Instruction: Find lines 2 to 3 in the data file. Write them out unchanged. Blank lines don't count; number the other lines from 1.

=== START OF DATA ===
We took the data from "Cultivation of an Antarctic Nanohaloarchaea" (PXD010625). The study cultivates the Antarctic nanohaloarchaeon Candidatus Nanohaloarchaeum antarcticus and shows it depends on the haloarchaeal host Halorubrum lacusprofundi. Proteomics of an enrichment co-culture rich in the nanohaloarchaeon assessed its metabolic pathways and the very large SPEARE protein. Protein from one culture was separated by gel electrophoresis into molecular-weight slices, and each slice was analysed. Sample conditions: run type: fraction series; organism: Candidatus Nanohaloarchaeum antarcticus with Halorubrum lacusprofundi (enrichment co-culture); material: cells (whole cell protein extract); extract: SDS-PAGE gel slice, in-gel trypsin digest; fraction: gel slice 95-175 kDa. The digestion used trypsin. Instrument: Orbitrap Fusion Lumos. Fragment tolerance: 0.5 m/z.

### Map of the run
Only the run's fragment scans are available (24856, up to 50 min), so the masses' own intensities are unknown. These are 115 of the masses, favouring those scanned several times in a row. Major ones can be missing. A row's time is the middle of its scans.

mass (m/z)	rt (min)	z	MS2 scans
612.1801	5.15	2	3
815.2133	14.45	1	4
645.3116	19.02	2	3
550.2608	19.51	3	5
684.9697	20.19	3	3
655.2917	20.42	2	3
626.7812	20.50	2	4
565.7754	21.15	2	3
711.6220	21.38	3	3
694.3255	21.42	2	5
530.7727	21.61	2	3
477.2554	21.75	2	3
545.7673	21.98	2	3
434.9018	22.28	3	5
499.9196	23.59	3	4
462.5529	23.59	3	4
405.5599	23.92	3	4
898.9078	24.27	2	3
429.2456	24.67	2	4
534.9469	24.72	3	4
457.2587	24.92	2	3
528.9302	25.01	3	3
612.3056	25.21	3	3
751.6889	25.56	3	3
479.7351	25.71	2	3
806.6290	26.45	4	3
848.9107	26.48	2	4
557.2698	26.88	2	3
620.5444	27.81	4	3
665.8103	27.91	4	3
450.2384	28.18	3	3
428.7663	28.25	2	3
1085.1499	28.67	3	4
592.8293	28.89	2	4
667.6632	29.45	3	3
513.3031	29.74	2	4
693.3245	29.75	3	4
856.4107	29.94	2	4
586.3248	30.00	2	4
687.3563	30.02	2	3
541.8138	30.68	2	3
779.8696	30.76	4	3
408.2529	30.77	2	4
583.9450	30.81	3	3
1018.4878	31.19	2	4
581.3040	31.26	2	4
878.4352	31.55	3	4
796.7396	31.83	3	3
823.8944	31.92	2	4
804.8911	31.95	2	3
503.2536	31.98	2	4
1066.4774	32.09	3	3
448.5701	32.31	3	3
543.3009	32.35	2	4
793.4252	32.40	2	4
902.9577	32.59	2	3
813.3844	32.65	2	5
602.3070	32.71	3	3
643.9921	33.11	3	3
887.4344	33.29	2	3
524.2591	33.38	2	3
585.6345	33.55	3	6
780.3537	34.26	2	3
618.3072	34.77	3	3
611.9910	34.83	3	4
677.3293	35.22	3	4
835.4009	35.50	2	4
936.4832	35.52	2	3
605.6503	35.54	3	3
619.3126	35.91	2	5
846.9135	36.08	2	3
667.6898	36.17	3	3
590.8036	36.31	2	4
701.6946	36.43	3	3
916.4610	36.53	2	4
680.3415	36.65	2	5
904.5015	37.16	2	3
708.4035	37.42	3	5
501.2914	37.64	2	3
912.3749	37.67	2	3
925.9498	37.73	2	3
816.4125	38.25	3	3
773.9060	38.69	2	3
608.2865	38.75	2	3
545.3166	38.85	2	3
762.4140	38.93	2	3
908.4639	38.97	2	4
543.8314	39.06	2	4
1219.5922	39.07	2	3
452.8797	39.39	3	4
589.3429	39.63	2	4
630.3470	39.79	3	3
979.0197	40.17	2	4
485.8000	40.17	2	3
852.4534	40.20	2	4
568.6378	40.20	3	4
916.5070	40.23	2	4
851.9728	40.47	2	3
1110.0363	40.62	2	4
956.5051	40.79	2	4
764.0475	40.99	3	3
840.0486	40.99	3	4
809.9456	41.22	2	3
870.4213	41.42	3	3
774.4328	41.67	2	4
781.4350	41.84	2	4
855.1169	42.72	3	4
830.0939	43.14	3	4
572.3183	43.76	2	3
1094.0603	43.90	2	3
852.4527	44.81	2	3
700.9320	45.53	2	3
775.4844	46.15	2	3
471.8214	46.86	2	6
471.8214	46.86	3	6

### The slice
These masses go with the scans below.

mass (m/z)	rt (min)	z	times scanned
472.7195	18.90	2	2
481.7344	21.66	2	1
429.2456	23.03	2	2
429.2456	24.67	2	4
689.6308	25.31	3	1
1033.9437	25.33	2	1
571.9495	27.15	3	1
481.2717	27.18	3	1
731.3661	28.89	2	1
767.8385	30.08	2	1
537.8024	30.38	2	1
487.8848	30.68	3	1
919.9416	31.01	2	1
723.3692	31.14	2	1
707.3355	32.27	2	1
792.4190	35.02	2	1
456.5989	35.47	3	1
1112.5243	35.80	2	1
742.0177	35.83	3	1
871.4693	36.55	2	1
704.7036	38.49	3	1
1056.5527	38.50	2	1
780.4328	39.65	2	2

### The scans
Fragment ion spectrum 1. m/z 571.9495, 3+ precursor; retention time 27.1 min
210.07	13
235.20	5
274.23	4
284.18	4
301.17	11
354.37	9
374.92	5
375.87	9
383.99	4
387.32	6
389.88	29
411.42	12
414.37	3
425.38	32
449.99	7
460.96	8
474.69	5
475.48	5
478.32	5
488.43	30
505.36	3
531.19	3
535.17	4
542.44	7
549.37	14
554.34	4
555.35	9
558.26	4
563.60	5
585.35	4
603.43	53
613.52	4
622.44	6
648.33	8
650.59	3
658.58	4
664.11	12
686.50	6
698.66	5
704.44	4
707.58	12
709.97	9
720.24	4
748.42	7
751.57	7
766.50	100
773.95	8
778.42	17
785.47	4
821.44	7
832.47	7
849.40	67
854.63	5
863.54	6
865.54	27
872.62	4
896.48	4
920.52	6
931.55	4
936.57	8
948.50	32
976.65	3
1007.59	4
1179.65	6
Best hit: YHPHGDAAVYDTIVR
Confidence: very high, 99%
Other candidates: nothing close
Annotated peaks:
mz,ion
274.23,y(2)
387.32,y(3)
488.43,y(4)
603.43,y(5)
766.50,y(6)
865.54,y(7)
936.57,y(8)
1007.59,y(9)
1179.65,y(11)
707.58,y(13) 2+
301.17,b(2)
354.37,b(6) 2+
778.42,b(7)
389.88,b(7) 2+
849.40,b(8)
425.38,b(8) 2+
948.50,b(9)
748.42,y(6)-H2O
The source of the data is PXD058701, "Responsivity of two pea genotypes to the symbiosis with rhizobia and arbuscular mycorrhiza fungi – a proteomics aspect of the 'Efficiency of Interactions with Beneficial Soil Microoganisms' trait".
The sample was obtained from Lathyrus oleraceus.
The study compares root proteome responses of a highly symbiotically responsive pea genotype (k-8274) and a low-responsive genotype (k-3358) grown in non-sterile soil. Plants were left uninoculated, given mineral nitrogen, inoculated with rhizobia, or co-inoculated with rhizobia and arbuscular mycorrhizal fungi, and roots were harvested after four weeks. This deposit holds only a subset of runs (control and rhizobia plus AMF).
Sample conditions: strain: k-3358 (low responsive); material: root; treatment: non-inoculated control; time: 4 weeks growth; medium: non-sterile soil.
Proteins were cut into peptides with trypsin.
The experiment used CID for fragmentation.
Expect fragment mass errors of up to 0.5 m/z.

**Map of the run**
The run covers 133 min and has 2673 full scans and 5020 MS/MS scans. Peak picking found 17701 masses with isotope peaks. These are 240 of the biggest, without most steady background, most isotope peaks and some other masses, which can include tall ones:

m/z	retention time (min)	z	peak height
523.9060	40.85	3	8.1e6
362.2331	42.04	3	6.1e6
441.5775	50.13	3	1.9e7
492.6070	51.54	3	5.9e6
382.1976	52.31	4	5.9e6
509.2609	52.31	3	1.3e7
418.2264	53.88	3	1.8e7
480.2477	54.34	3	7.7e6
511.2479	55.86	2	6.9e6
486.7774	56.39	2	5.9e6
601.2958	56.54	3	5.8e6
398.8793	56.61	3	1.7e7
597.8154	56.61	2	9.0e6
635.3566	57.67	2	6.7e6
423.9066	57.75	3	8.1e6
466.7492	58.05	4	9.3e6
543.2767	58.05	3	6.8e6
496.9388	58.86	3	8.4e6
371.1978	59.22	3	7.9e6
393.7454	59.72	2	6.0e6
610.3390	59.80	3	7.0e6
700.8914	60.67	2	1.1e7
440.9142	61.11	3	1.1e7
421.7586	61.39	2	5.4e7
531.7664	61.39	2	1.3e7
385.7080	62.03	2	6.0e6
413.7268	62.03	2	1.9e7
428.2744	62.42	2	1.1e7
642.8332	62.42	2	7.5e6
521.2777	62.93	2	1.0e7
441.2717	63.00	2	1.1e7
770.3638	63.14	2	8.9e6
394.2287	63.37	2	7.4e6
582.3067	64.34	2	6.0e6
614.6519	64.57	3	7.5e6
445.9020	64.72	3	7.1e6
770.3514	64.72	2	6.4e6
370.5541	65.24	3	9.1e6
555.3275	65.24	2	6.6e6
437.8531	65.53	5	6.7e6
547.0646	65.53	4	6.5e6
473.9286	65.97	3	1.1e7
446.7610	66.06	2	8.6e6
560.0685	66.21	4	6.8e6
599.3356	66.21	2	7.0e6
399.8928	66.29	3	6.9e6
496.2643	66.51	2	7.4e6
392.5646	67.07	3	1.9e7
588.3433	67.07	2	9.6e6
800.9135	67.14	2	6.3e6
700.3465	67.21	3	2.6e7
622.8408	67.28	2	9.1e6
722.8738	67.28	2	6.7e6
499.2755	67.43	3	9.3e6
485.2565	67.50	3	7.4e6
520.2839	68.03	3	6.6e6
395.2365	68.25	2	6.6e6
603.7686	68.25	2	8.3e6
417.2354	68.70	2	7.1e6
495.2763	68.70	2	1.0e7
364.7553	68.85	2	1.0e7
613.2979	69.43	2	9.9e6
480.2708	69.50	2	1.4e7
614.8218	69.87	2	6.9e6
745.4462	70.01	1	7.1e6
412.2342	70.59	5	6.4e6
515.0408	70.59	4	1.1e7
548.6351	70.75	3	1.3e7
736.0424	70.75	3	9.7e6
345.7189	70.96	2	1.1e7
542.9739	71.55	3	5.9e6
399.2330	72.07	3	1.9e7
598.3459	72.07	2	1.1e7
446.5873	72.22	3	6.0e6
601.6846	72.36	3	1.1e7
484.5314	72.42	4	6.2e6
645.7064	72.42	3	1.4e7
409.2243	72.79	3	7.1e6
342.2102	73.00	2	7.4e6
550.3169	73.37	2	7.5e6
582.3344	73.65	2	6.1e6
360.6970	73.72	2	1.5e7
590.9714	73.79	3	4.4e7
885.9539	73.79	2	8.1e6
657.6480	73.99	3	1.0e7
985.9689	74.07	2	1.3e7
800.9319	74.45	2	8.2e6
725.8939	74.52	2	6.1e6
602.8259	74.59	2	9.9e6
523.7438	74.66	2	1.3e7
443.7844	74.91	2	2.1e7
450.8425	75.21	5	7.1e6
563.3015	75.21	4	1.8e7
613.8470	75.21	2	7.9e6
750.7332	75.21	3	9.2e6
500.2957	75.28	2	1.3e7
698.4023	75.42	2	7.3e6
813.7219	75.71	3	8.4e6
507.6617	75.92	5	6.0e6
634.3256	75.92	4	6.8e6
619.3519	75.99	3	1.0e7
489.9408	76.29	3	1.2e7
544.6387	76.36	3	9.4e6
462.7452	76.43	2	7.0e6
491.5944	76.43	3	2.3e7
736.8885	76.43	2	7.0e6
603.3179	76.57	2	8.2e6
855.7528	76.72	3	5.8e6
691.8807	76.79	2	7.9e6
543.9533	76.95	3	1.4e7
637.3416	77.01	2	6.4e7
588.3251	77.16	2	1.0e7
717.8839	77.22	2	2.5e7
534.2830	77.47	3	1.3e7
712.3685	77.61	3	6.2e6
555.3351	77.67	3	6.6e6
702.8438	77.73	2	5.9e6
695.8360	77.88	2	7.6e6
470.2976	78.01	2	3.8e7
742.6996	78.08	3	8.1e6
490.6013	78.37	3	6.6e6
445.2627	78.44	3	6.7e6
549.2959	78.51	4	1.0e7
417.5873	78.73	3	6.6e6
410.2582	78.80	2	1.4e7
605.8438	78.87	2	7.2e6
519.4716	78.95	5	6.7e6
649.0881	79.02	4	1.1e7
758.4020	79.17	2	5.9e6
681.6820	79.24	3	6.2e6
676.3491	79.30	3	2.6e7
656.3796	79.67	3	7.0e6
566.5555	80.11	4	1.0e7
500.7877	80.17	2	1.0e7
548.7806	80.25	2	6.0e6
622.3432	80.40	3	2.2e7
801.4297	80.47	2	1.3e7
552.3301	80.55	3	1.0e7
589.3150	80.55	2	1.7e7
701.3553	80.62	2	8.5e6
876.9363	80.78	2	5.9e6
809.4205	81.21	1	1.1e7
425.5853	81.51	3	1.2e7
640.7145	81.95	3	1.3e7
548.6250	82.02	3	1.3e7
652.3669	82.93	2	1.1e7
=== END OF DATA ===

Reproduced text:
### Map of the run
Only the run's fragment scans are available (24856, up to 50 min), so the masses' own intensities are unknown. These are 115 of the masses, favouring those scanned several times in a row. Major ones can be missing. A row's time is the middle of its scans.